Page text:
[Hpn] Proposed homeless shelter irks Yesler residents~Nimbyism At Work

William Charles Tinker wtinker@metrocast.net
Wed, 3 Nov 2004 07:59:20 -0500

 Proposed homeless shelter irks Yesler residents

Full story:

November 3, 2004

 By Stuart Eskenazi
Seattle Times staff reporter

 JOHN LOK / THE SEATTLE TIMES Herold Eby, president of Yesler Terrace
Community Council, which represents the project's 1,125 residents, opposes
the city of Seattle's plan to place an overnight homeless shelter in the
housing project's gymnasium. Eby said that some residents are worried that
the shelter would compromise their safety. E-mail this article Print this
article Search archive Most read articles Most e-mailed articles

 Residents of Seattle's Yesler Terrace housing project are opposing the
city's plan to locate an overnight homeless shelter in their community this

 Some have lived on the street themselves and are sensitive to homelessness,
said Herold Eby, president of the Yesler Terrace Community Council, which
represents the project's 1,125 residents.

 "It's kind of a sticky issue for us," he said. "We want homeless people to
have a place to sleep in the winter, but our first concern is the safety and
security of our residents."

 After learning that the city is siting a severe-weather shelter at the
housing project's gymnasium, the resident council voted against it, a
symbolic gesture as the city is moving forward with its plan.

 The vote came during a meeting earlier this fall, when officials from the
city and the Seattle Housing Authority, which runs Yesler Terrace, briefed
residents on shelter operations. Eby said the council's vote reflects a
feeling by residents that a decision was made without regard to their

 "Discussion should begin before a decision is made, not after," said Eby, a
resident since 1987.

 But Tom Tierney, executive director of the housing authority, said if
surrounding neighborhoods were given veto power over homeless shelters, "we
would never be able to locate these facilities."

 Tierney added that if the city had gone along with the desires of the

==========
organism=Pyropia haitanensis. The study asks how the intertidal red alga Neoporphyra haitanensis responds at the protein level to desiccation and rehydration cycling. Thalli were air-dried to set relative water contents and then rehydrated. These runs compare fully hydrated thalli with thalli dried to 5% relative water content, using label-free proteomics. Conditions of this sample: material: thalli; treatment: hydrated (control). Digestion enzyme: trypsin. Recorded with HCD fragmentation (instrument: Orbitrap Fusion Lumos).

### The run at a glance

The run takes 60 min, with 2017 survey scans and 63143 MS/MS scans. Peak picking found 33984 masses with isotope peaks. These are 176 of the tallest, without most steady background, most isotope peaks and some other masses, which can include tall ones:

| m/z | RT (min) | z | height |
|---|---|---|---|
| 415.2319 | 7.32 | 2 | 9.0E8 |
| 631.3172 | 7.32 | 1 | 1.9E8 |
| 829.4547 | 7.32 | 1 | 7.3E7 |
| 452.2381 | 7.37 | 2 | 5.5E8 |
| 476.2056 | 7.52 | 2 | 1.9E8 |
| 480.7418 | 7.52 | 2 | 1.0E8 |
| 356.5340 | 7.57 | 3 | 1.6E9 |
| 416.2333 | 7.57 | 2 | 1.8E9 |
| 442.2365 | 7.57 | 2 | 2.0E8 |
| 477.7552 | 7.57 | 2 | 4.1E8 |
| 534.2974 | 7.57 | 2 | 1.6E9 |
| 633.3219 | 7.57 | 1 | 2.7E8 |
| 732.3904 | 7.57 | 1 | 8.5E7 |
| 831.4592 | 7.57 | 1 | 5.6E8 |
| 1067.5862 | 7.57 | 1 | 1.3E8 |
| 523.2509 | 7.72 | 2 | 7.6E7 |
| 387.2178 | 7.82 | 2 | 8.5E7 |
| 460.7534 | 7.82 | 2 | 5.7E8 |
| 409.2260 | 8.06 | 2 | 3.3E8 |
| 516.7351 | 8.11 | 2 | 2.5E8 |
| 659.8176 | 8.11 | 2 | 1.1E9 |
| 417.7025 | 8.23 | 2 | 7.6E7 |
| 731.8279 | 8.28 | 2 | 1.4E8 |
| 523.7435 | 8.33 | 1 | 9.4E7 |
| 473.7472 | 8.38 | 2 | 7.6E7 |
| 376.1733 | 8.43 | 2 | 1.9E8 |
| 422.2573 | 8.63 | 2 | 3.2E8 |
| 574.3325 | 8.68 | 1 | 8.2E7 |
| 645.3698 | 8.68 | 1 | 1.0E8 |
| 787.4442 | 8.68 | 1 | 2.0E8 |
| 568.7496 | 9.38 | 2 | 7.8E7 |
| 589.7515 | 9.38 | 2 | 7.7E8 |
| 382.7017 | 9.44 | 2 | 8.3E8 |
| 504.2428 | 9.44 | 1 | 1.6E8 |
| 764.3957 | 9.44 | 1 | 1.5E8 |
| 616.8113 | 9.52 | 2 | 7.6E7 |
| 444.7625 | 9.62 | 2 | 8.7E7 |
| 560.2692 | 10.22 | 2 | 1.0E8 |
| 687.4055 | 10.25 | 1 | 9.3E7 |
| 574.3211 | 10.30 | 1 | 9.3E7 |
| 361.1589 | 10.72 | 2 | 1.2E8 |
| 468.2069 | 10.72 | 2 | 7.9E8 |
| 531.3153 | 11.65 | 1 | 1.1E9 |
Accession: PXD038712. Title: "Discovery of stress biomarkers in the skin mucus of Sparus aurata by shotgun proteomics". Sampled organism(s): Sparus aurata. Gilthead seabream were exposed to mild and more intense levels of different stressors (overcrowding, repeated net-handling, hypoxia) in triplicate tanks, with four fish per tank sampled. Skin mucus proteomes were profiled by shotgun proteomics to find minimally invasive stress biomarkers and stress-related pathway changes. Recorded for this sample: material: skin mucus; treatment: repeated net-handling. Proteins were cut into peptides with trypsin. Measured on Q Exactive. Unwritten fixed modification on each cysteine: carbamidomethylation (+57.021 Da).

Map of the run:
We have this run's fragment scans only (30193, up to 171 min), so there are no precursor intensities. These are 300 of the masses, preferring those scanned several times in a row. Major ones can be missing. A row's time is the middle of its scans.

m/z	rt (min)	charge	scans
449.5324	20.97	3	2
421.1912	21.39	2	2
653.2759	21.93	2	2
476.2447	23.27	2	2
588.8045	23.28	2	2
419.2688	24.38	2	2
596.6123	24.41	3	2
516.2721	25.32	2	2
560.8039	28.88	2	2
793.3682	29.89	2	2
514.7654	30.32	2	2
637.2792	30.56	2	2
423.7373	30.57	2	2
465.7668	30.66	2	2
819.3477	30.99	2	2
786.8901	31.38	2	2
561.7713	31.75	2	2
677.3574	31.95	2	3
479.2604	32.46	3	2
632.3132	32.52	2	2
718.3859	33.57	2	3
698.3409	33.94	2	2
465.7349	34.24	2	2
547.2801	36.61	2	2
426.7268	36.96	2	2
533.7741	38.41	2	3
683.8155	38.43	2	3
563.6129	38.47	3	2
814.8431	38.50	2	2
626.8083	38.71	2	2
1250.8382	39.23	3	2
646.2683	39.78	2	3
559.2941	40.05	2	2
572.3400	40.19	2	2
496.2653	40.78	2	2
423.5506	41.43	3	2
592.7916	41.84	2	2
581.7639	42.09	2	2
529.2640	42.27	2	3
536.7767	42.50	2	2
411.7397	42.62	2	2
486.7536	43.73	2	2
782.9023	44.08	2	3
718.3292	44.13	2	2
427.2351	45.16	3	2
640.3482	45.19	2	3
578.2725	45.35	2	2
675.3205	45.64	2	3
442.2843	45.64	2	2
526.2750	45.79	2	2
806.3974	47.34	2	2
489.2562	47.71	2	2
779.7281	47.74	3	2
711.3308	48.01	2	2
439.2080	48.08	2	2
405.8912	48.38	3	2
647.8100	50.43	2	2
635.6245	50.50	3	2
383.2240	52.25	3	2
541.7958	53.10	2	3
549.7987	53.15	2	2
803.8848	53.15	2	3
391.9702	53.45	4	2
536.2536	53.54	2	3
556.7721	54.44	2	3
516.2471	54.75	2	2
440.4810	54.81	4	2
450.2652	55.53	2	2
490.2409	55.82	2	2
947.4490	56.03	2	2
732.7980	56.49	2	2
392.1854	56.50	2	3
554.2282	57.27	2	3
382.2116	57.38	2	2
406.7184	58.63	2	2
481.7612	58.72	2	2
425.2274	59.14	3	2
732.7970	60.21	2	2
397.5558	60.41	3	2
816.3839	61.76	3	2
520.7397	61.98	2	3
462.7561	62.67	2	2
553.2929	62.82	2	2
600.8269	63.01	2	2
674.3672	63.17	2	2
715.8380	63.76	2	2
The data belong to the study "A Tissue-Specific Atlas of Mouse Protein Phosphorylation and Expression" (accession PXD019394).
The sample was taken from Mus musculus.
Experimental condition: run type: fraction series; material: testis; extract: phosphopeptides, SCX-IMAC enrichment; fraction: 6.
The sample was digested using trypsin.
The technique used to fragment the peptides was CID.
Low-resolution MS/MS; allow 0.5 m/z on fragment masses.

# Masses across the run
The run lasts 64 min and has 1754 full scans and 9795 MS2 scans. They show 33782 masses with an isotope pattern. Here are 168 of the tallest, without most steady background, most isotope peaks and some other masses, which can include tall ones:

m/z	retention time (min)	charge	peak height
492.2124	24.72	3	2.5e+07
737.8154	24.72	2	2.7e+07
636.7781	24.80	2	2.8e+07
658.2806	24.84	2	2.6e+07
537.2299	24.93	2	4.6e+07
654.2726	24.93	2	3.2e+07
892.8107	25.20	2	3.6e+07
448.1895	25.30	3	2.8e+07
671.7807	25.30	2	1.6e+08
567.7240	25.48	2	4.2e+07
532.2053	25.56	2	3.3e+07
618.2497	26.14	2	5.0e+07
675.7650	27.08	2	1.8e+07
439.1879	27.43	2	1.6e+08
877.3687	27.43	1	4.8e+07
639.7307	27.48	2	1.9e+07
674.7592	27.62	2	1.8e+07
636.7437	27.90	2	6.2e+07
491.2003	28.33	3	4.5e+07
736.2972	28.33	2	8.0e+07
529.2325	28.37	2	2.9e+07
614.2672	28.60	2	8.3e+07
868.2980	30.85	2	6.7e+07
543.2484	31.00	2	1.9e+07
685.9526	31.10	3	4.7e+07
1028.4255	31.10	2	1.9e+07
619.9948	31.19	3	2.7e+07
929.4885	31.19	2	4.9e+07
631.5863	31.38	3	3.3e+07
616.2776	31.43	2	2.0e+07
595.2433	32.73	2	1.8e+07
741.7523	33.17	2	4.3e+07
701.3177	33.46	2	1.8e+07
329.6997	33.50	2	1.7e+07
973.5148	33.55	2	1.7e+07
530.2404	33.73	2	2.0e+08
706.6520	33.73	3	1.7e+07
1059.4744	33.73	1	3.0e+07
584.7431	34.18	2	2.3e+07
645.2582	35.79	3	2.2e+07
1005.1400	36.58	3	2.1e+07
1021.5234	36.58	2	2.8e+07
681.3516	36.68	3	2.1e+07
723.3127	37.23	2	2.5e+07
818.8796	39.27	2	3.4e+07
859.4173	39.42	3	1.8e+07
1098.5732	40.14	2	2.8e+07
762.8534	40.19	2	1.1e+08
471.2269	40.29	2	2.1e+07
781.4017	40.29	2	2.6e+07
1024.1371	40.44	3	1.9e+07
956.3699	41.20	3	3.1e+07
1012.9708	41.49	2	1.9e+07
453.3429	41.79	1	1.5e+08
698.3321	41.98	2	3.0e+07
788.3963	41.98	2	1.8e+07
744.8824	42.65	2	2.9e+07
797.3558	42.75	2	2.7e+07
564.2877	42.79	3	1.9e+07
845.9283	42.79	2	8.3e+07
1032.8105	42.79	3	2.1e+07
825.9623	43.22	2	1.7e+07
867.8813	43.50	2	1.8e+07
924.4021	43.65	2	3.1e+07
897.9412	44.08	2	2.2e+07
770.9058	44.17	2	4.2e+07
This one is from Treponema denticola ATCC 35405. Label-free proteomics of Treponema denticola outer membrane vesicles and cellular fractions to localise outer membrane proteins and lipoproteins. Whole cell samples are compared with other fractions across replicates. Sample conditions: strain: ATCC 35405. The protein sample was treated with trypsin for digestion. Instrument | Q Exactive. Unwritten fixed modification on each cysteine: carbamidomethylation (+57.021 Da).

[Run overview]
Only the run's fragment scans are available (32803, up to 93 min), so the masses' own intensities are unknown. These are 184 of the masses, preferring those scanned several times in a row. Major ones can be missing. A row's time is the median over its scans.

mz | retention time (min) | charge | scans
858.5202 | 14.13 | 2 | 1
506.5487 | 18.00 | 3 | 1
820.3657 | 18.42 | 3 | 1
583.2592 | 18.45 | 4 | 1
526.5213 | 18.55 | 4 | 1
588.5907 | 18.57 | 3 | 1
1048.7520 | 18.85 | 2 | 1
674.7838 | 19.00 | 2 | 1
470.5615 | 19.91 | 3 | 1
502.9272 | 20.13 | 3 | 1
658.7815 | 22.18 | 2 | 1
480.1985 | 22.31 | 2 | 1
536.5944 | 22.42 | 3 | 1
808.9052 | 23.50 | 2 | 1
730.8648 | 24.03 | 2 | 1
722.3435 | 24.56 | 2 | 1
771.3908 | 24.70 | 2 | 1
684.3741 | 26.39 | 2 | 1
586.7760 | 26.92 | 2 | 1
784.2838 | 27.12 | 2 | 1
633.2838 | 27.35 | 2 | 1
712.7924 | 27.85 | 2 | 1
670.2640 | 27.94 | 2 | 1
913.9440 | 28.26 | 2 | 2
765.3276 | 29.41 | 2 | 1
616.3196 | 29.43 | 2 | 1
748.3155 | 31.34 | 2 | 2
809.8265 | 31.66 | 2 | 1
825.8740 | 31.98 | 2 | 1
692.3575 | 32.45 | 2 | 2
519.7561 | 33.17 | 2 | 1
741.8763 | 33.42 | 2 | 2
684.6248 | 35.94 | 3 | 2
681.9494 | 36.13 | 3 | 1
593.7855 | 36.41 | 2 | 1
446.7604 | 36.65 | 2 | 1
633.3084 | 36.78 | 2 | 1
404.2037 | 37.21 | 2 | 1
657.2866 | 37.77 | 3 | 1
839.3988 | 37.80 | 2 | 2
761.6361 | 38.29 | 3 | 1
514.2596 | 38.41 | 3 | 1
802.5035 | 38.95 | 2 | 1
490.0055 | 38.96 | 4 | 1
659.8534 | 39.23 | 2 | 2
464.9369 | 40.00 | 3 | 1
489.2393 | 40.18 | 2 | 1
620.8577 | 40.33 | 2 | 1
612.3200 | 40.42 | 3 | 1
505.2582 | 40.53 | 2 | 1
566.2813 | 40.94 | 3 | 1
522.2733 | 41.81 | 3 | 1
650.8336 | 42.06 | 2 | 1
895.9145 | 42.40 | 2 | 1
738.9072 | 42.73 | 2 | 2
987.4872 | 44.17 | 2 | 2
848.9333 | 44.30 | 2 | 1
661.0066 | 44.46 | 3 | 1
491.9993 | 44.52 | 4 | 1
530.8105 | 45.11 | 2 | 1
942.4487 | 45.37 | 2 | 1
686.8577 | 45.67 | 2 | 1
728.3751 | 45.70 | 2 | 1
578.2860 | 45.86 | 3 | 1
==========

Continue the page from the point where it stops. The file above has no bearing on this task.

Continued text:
neighborhood surrounding Yesler Terrace 65 years ago, the housing project
itself never would have been built.

 "In my mind, it's wrong and against our mission of serving the poor to turn
away homeless people on a cold night from sleeping in an empty public
facility," he said. "Our own residents are really only a check or two away
from being homeless themselves."

 The housing authority is providing the shelter at no cost to the city. To
be run by the Salvation Army, it would house up to 75 people for about 60
nights when winter weather is especially severe. It would be at Yesler
Terrace this winter only.

 The city selected the Yesler Terrace gym after considering about 20 other
locations, including the South Lake Union Armory that hosted it the past two

 Al Poole, the city's manager for survival services, said homeless people
who check into overnight shelters are not prescreened, though rules are in
effect that tend to deter troublemakers. Security fears, though
understandable, exceed actual security threats, he said.

 But Eby said there is no denying that some overnight shelter users are drug
addicts or have criminal backgrounds.

 About one-third of the people who live at Yesler Terrace are under 18, and
Eby said parents don't want the homeless shelter letting out when they are
putting their children on school buses. They also worry about loitering
before the shelter opens at 10 p.m. and after it closes at 6:30 a.m. Elderly
and disabled residents feel especially vulnerable, he said.

 "A lot of our people are uptight about the shelter because they have been
victims of crime themselves," Eby said.

 Patricia McInturff, director of the city's Human Services Department that
sited the shelter, said the concerns are the same as those in other
neighborhoods where homeless shelters have been placed.

 "Their fears are just like everyone else's fears," she said. And while
their concerns must be respected, "we also want the people who go to the
shelter to not be disliked, for there to be some dignity in their lives as

 Joe Martin, a downtown social worker who works with homeless people, said
he sensed Yesler Terrace residents feel the shelter is being dumped on them
because they are poor.

 "A number of the residents have made it clear that they are sympathetic to
the homeless, but they feel put upon because of their economic status," he
said. "Is that understandable? Yes, because that kind of thing happens all
the time."

 Martin predicted the shelter can co-exist with the community if security
concerns are addressed. "When you are a low-income person, life is hard
enough without having something new to worry about."

 Eby said the Yesler Terrace vote may also illustrate residents' overall
anxiety about housing-authority plans to redevelop the community. One option
would transform it into a mixed-income neighborhood of subsidized housing
and market-rate homes.

 The housing authority has promised to include residents in the planning
process. But Eby said a perceived disregard for their concerns over the
shelter issue intensifies suspicion that the housing authority will
redevelop Yesler Terrace however it wants.

 Stuart Eskenazi: 206-464-2293 or seskenazi@seattletimes.com